The Christian Science Monitor : 2019-02-11
4 : 4 : 4
overheard AP ‘Mr. President, we’ve seen the costs of a precipitous withdrawal before.’ – Senate majority leader Mitch McConnell in a Jan. 29 speech on the Senate floor in which he advocated for a bill that would amend President Trump’s plans to withdraw US troops from Syria and Afghanistan as quickly as possible. Mr. McConnell cited problems that arose during earlier US attempts to withdraw troops from Iraq and Afghanistan. In his view, the current political landscapes of Syria and Afghanistan are too unstable, still. McConnell’s amendment has drawn widespread congressional support, including from fellow Republicans, many of whom have broken with Mr. Trump on this issue. ‘ We’re going to be removing our troops. I never said we’re doing it that quickly, but we are decimating ISIS.’ – President Trump in a Jan. 6 impromptu meeting with press following his December announcement that he would withdraw US troops from Syria and Afghanistan. In Afghanistan, progress made in talks between US officials and the Taliban hinges on the removal of US troops from the country – but many US lawmakers fear the Afghan government would fail, making the 17-year-long US intervention there futile. In Syria, coalition withdrawal has begun. Military officials say the Islamic State, or ISIS, holds little ground there, though concern about the safety of Kurdish allies remains. AP ‘Maduro’s legitimacy is being challenged now like never before.’ – Eric Farnsworth, vice president of the Council of the Americas, on the events unfolding in Venezuela. Opposition leader Juan Guaidó declared himself the legitimate president of the country on Jan. 23 though the election in May – plagued with reports of vote-rigging – was declared in favor of incumbent Nicolás Maduro. Mr. Guaidó appears to enjoy the support of Venezuela’s people, while Mr. Maduro has the backing of the country’s military, which may be the deciding factor, experts tell the Monitor. The international community has split over the conflict: China, Iran, and Russia, among others, support Maduro, while the United States has enacted sanctions against Venezuela in support of Guaidó. Read more at CSMonitor.com/Venezuela-power-struggle. REUTERS Supporters of Venezuelan opposition leader Juan Guaidó protest against the Maduro government in Caracas, Venezuela, on Jan. 30. ‘It is crucial that this shocking violence be promptly, thoroughly investigated....’ – United Nations High Commissioner for Human Rights Michelle Bachelet on the discovery of dozens of graves in the Mai-Ndombe province of Congo. At least 890 people are thought to have been killed between Dec. 16 and Dec. 18 in ethnic conflict. Investigators say the strife was not directly related to the country’s Dec. 30 presidential election, which was widely hailed as that nation’s first peaceful power transition. But the country experienced considerable political tension before and after the vote. In fact, parts of Mai-Ndombe were excluded from participation because of the violence there. ‘ We have to protect our minorities.’ – Asif Saeed Khosa, chief justice of Pakistan’s Supreme Court, who led the panel of judges that dismissed a petition to review the acquittal of Asia Bibi (pictured), a Christian woman sentenced to death for blasphemy. Ms. Bibi’s acquittal in October was met with widespread protests by radical Islamists; some killed public figures who spoke in support of her. The Supreme Court’s dismissal is seen as a watershed moment in the way Pakistan’s judicial system handles accusations of blasphemy, which are reportedly often used to target minorities. Bibi is expected to seek asylum abroad. AP/FILE – Anna Tarnow / Staff 4 THE CHRISTIAN SCIENCE MONITOR WEEKLY FEBRUARY 11, 2019 | PRINTED AND DISTRIBUTED BY PRESSREADER PressReader.com +1 604 278 4604 ORIGINAL COPY . ORIGINAL COPY . ORIGINAL COPY . ORIGINAL COPY . ORIGINAL COPY . ORIGINAL COPY COPYRIGHT AND PROTECTED BY APPLICABLE LAW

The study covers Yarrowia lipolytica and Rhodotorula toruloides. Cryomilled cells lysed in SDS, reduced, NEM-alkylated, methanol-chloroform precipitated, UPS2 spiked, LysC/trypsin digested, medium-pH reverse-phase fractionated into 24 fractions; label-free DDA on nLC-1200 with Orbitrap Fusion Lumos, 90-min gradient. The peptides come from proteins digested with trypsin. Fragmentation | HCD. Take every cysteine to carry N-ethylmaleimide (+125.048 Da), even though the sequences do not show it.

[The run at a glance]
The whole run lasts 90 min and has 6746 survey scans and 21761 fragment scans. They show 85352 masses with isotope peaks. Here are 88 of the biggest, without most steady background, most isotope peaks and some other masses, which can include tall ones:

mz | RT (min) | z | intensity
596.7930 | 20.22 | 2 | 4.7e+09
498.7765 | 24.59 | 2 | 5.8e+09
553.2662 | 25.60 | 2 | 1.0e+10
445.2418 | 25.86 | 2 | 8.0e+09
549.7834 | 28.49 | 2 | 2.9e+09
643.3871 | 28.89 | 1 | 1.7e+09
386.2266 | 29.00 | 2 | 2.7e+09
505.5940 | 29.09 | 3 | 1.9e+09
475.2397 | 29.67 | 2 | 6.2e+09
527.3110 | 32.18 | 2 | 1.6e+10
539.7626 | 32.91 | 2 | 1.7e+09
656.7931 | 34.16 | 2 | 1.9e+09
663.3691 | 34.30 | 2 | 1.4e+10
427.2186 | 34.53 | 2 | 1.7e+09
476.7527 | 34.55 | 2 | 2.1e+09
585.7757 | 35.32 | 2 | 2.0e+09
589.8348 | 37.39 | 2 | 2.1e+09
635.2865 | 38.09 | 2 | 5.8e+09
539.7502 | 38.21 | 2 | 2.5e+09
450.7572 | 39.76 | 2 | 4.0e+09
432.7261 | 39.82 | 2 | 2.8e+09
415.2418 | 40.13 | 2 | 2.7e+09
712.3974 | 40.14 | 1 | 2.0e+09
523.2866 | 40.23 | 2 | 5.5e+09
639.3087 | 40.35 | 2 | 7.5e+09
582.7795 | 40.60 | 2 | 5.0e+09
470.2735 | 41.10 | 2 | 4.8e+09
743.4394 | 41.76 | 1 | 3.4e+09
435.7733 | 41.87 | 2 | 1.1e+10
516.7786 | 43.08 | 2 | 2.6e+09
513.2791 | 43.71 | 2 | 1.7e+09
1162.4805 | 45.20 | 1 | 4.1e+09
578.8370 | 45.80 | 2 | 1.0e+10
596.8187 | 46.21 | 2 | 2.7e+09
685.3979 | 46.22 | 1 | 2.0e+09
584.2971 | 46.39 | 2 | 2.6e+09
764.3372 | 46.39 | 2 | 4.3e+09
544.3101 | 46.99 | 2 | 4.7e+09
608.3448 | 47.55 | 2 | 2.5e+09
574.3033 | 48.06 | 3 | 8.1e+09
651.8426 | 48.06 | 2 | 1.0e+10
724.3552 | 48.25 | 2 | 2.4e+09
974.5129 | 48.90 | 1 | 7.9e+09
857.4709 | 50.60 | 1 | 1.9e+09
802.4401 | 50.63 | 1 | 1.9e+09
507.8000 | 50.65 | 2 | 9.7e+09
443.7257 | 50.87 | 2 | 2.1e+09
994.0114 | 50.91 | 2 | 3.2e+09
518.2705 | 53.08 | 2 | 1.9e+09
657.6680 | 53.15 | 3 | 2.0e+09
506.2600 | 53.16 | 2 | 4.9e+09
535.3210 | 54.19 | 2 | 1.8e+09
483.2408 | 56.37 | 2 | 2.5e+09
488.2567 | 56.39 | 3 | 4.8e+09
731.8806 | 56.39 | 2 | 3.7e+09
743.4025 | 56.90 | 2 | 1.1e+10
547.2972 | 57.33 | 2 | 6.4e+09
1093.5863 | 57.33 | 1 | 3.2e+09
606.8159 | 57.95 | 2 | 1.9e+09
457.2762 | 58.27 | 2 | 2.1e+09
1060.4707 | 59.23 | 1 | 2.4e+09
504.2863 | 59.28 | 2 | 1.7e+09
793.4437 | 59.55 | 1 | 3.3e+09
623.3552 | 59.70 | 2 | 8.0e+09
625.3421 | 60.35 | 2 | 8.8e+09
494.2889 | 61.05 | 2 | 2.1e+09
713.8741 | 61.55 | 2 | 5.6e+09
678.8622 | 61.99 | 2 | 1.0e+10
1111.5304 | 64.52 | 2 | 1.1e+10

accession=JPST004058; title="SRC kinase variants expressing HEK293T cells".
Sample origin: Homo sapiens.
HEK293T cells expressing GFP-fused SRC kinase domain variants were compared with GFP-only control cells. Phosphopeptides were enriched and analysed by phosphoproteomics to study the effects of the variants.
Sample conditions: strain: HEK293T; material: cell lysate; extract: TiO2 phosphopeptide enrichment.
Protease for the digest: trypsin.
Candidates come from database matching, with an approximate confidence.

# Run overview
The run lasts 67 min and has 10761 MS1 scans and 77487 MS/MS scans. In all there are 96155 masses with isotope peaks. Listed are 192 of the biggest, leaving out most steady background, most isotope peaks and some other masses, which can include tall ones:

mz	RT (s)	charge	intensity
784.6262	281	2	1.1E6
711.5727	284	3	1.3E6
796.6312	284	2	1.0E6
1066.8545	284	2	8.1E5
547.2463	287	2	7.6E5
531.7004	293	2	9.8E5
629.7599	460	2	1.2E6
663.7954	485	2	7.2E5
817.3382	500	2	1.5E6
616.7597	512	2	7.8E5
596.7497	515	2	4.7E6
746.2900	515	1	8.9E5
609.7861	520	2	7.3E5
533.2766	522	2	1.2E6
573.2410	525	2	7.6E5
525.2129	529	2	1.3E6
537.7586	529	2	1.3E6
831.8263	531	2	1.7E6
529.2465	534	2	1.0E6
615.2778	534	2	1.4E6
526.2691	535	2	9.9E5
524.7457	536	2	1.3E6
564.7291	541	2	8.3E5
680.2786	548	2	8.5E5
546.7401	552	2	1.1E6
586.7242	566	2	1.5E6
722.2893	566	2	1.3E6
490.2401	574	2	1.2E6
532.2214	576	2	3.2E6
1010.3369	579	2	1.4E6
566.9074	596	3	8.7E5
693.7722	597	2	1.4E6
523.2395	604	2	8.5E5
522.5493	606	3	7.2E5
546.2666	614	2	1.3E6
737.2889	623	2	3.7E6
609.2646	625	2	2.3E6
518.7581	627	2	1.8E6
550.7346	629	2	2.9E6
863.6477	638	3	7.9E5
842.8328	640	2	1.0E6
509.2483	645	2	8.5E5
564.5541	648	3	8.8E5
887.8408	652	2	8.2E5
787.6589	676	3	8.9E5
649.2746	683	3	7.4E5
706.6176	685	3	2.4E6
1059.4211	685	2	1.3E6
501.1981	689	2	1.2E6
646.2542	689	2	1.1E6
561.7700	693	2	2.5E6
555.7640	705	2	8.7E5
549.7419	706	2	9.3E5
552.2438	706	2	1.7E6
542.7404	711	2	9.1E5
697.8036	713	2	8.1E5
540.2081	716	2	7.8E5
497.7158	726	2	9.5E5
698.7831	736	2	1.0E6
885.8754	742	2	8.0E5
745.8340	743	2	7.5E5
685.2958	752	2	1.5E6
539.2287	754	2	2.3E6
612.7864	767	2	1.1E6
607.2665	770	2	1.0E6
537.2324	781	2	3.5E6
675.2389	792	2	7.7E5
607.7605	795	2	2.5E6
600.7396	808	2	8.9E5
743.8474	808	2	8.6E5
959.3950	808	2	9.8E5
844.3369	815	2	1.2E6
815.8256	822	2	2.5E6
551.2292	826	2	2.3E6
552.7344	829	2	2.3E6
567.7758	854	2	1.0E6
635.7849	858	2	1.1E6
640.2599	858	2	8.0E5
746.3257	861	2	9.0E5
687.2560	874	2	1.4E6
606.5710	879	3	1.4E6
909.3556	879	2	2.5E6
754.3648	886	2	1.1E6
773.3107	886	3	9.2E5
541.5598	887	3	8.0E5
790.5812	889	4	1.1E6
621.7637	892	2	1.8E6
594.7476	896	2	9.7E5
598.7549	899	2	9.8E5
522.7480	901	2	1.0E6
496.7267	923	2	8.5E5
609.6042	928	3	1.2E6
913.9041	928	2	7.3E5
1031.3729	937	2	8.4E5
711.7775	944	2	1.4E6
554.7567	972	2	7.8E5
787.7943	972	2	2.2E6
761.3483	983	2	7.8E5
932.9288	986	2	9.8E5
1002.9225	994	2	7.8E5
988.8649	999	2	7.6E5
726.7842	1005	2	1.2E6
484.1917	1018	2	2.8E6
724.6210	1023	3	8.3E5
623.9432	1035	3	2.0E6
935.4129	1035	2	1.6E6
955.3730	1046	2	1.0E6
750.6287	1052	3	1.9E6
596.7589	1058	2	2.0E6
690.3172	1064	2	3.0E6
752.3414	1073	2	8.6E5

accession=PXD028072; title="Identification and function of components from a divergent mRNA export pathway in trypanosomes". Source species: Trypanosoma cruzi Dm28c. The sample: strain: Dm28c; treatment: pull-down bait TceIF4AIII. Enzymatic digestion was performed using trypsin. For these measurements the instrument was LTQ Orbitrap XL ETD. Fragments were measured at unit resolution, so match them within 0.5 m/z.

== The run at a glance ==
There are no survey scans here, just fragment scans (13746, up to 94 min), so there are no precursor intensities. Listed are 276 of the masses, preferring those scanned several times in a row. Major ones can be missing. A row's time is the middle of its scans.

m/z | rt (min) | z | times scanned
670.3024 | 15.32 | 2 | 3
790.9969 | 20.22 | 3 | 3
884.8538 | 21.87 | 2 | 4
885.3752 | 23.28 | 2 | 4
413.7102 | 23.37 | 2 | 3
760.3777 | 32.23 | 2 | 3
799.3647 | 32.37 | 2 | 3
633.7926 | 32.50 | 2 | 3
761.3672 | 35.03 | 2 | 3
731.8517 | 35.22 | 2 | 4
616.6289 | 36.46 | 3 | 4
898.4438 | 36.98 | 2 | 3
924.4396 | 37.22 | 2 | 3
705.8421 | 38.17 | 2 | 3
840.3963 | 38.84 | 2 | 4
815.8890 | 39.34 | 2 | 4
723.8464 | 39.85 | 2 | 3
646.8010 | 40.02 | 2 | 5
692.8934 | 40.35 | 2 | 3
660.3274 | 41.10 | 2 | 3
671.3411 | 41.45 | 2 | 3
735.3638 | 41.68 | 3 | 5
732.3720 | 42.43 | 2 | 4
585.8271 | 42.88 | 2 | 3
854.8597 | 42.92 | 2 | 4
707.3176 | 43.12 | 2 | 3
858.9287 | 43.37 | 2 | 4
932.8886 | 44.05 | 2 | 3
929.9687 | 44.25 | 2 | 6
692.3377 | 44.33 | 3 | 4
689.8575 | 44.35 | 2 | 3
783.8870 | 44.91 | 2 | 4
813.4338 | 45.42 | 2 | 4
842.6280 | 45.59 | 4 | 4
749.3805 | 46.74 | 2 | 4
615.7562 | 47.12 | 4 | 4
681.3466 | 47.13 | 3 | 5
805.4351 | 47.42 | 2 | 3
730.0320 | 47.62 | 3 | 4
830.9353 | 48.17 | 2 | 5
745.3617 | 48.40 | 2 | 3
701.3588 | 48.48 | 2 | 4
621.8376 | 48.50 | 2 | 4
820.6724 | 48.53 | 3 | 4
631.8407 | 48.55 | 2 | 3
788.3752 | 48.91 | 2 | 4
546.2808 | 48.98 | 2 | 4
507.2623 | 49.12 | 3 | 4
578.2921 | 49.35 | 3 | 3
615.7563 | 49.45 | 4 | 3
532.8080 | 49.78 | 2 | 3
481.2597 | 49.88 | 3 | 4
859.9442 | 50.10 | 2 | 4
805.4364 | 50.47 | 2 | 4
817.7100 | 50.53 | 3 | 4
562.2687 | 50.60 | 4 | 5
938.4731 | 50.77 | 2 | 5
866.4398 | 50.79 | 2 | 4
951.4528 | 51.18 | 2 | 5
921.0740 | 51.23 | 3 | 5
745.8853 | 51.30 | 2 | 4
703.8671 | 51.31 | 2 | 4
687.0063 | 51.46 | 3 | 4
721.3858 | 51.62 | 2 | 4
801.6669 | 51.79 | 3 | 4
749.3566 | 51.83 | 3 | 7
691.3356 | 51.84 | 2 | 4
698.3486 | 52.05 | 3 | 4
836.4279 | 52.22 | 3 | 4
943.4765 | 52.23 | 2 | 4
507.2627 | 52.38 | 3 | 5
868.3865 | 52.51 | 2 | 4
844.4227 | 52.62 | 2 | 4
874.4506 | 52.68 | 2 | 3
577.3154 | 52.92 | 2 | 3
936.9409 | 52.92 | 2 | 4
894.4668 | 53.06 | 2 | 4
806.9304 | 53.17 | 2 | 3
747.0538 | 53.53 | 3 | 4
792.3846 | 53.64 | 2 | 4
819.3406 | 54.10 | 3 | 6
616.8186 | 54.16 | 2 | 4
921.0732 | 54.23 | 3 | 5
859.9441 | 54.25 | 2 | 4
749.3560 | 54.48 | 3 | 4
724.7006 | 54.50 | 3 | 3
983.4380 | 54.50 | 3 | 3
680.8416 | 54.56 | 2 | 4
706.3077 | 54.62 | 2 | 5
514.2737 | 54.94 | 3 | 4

© PressReader. All rights reserved.